The 8 traits are:

  1. Complete concentration on the task

  2. Clarity of goals, and immediate feedback of reward

  3. Transformation of time (becomes slower)

  4. The experience is intrinsically rewarding

  5. Effortlessness and ease

  6. Balance between challenge and skills (not too challenging, not requiring too little skill)

  7. Actions and awareness are mixed; loss of self

  8. Feeling of full control while remaining detached

The bottom line here is that flow allows you to fully engage in the moment while instantly getting rewarded for performing a certain action. The reward is intrinsic and reinforces our brains to concentrate further and further. It is hard to think of how meditation can give us instant reward, but this is exactly what happens in flow states. When the mind is unified, there is very little resistance so it often finds freedom and ecstasy. We know that artificial drugs can induce this state, but being able to do it through meditation is much more potent and reliable. The joy and pleasure that comes from unifying the mind tells the brain to focus more energy on this one particular act and avoid any and all other distractions. This positive feedback loop increases with challenge and allows you to remain at ease. The ease comes from the fact that there is little to no anxiety even when the challenge becomes hard. This is due to intrinsic ability to control your mind and stay focused.


Another great way to improve single pointed attention is metacognition, thinking about thinking. Body scanning can get tiring over time as you are constantly shifting attention. Reaching flow is an extremely difficult task so it may be a while before you feel meditation is effortless and easy. So another way to get there is through metacognition. When we pay attention to the breath, we temporarily lose attention of the mind. We get so caught up in the sensations of the breath, or the sensations of the body, that we forget where it all originates. The solution here is to behold the mind, as Bodhidharma states and keep your mind on the mind itself.

"The most essential method, which includes all others

Is beholding the mind. The mind is the root from which

All things grow. If you can understand the mind, everything else is included.

When your mind doesn't stir inside

The world doesn't arise outside." Bodhidharma.

Bodhidharma was a Zen master, whose teachings mainly refer to introspective awareness. All things originate in the mind, so if we hold our attention in the mind itself and watch as things arise and fall, we start to see a pattern. The pattern, ironically, is that there is no pattern to begin with. All thoughts and forms of mind are random representations of things in the past or future. There is no coherence in the type of thinking, simply a stream of never ending thoughts. Once the mind intrinsically realizes the futility of these never ending thoughts and feelings, it starts to dissociate from them. This is what leads to single pointed attention. The Buddha often told people to reflect on the impermanence of things. This is exactly what happens when we place the mind on mind; we start to see things more clearly without getting emotionally attached. So the two questions you ask yourself each time you are practicing metacognition are: 1. Where is my mind now? And 2. How is my mind changing? These two serve as junctions to hold the mind in one place and self reinforce its concentration. The more the mind wanders, the more information we get about its location and random changes. The less the mind wanders, the more we reinforce the mental state of stillness and peace. As the mind learns that things are better when it concentrates, it loses interest in mundane thinking and focuses energy onto the meditation object.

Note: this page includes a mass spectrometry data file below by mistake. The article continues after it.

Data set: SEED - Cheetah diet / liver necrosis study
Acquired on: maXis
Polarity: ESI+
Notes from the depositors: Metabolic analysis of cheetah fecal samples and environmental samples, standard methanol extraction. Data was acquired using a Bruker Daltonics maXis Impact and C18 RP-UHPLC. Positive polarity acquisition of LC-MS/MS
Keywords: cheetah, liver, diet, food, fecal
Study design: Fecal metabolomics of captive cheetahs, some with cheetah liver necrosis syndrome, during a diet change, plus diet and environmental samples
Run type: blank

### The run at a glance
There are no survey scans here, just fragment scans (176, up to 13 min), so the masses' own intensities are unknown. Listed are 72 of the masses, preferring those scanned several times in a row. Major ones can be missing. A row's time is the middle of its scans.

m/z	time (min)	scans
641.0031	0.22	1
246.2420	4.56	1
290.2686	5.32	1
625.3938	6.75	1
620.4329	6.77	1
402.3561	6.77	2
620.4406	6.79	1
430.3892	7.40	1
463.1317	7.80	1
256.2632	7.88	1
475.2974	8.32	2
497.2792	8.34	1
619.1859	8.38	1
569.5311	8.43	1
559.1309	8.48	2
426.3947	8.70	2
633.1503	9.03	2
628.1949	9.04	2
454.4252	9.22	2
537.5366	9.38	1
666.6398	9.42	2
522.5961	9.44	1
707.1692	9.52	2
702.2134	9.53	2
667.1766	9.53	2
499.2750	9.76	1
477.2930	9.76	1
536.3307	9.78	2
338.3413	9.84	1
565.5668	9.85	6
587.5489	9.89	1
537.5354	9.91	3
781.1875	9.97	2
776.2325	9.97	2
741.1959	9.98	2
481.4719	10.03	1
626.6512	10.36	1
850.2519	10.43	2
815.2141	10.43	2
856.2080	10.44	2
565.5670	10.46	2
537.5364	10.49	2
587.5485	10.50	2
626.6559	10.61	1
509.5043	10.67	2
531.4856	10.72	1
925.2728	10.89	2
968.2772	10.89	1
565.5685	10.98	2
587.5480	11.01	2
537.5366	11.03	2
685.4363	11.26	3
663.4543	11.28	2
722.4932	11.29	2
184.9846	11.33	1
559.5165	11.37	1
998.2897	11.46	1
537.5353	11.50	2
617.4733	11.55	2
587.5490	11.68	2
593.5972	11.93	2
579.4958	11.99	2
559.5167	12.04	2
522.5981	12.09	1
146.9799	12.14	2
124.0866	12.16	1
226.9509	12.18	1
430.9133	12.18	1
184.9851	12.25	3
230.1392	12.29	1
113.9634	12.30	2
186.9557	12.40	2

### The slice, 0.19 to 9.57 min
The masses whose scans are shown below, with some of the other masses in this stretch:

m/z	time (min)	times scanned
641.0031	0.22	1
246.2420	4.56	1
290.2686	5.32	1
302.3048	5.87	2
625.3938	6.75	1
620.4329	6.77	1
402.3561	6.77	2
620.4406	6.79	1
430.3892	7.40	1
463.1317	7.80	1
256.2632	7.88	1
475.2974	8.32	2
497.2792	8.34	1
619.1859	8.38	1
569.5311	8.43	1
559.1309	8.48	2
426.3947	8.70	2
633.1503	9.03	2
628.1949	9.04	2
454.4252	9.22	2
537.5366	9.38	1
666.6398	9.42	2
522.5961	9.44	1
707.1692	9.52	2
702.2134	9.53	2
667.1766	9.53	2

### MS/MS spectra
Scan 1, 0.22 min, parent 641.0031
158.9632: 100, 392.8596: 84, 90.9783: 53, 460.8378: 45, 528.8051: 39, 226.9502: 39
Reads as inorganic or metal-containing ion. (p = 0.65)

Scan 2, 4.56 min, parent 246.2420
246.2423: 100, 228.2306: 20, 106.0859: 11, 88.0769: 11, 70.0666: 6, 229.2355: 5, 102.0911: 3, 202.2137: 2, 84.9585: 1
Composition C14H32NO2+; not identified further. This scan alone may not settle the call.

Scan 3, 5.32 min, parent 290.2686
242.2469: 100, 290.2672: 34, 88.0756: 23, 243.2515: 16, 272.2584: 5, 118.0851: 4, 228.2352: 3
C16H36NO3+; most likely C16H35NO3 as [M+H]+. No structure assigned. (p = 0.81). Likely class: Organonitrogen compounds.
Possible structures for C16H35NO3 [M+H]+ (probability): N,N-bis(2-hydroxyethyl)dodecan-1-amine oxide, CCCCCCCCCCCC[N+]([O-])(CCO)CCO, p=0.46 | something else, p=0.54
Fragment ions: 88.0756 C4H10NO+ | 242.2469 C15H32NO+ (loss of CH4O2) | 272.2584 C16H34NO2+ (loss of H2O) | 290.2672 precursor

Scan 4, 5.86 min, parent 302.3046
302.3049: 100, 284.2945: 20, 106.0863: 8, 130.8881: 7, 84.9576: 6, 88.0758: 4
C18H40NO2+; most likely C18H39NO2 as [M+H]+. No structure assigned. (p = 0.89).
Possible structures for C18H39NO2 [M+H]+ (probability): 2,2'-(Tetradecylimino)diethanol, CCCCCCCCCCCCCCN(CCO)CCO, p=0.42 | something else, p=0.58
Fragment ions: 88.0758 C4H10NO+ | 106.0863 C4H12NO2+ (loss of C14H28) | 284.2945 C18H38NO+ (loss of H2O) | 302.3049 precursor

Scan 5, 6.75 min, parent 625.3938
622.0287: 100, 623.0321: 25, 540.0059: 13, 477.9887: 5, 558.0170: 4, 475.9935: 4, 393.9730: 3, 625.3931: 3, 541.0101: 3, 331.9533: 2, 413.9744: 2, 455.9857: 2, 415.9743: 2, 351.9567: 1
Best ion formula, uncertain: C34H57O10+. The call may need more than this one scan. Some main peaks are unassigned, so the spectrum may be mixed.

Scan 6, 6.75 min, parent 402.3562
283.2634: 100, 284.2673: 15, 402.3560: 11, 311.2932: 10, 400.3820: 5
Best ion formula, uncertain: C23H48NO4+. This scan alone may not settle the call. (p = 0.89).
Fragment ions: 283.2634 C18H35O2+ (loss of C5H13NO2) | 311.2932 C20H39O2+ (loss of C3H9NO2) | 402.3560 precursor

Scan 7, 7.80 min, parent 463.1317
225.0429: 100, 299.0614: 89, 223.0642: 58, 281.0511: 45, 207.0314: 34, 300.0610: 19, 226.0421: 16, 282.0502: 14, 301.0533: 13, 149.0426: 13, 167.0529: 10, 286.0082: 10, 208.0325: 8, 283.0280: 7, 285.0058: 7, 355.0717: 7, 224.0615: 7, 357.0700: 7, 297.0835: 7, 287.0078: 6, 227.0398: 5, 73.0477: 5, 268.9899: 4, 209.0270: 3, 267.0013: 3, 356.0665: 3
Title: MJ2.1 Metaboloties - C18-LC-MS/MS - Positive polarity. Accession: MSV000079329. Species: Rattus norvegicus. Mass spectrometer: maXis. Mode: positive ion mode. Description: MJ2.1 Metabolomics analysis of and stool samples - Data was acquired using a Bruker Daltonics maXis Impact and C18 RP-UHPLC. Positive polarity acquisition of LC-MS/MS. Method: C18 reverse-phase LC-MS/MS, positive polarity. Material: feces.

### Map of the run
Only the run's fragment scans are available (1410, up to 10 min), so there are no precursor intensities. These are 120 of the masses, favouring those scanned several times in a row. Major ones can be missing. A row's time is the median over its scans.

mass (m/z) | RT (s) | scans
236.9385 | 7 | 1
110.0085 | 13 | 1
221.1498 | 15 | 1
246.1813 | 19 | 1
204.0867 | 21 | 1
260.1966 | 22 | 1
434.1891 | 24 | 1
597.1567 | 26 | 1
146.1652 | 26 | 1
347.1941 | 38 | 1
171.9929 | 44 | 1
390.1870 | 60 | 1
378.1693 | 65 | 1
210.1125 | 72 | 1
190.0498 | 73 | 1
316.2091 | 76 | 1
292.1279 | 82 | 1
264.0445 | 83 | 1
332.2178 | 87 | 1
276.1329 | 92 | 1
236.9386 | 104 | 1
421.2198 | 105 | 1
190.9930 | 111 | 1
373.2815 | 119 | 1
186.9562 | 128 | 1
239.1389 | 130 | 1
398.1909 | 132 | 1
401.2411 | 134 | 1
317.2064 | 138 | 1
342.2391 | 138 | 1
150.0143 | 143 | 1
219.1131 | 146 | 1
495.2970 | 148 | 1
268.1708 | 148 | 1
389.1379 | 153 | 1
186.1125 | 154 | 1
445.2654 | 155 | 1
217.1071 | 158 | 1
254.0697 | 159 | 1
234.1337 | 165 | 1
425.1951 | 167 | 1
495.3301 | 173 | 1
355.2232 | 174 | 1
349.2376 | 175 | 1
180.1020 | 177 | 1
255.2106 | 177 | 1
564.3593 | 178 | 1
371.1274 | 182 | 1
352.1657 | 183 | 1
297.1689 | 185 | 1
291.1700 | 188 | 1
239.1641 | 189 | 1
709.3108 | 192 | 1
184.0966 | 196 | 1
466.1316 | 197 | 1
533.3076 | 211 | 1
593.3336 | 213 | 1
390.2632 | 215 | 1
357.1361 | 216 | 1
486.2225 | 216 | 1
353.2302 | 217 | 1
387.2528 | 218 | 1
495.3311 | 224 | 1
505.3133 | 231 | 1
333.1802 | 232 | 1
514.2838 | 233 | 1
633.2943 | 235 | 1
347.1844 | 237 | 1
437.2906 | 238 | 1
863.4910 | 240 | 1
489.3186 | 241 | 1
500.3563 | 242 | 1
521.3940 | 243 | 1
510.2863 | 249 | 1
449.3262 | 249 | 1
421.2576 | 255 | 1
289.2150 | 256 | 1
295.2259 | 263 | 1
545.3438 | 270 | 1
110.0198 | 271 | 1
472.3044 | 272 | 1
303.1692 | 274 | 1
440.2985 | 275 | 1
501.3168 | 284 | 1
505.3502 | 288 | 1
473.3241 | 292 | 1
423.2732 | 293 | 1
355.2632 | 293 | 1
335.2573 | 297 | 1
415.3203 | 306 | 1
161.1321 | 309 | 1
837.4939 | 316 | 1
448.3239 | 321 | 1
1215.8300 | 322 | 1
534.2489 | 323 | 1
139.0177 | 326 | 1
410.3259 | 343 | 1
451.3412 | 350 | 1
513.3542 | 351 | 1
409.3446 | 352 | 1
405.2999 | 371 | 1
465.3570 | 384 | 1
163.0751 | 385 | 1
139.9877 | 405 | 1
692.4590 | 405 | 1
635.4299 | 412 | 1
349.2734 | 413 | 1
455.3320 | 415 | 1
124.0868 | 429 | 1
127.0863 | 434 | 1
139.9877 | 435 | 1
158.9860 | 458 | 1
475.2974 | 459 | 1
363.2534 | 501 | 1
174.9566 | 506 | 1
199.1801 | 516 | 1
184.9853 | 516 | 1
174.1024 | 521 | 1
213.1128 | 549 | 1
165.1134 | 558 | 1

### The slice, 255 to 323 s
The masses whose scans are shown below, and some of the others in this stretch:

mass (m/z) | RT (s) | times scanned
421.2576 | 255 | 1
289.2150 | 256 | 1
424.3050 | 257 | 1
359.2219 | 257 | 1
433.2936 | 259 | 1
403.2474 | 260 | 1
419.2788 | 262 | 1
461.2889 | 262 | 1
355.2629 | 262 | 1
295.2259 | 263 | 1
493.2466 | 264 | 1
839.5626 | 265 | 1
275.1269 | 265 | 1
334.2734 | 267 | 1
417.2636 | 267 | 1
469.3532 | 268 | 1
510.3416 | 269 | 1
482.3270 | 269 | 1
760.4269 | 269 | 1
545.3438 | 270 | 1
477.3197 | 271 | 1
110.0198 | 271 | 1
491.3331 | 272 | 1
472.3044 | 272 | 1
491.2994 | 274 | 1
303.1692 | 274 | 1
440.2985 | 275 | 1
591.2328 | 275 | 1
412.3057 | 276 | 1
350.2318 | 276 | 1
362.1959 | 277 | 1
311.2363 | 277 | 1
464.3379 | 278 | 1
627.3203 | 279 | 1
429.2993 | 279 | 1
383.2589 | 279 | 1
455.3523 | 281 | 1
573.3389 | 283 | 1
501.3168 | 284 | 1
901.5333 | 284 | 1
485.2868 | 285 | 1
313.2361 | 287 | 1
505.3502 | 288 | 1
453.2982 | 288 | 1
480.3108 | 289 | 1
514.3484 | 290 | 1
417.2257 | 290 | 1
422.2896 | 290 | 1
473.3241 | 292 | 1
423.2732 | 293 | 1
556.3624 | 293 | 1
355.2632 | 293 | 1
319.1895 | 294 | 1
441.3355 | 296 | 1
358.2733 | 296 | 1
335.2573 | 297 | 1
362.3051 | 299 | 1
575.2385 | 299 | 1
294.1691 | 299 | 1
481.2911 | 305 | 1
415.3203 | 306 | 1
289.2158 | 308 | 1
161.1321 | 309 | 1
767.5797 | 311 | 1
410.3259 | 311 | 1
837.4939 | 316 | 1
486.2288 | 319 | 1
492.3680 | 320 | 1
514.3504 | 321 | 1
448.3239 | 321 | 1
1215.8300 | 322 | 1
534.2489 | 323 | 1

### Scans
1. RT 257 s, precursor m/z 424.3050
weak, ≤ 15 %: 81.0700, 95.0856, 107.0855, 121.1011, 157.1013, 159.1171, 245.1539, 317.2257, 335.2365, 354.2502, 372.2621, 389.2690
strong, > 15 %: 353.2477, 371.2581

Mind system

Metacognition can be improved if we know more about how the mind works. Fields such as neuroscience, psychology and philosophy all attempt to study the mind methodically and analytically. Yet, in meditation the focus is on experience; we want to study the mind while the mind experiences its own creation. The mind learns about itself and thus becomes free from conditional patterns. Until now, the mind was a slave of all conditioning from past. But as we learn more about its true nature as well as experience the unification of mind, the mind loses a grip on its delusional thinking. In other words, the mind becomes free from suffering that it carried along with past conditioning.

Mind System MindMap Link: HERE

(Above is a flow chart I made to explain the mind system. There is a lot of stuff here, but I will highlight the most important things below)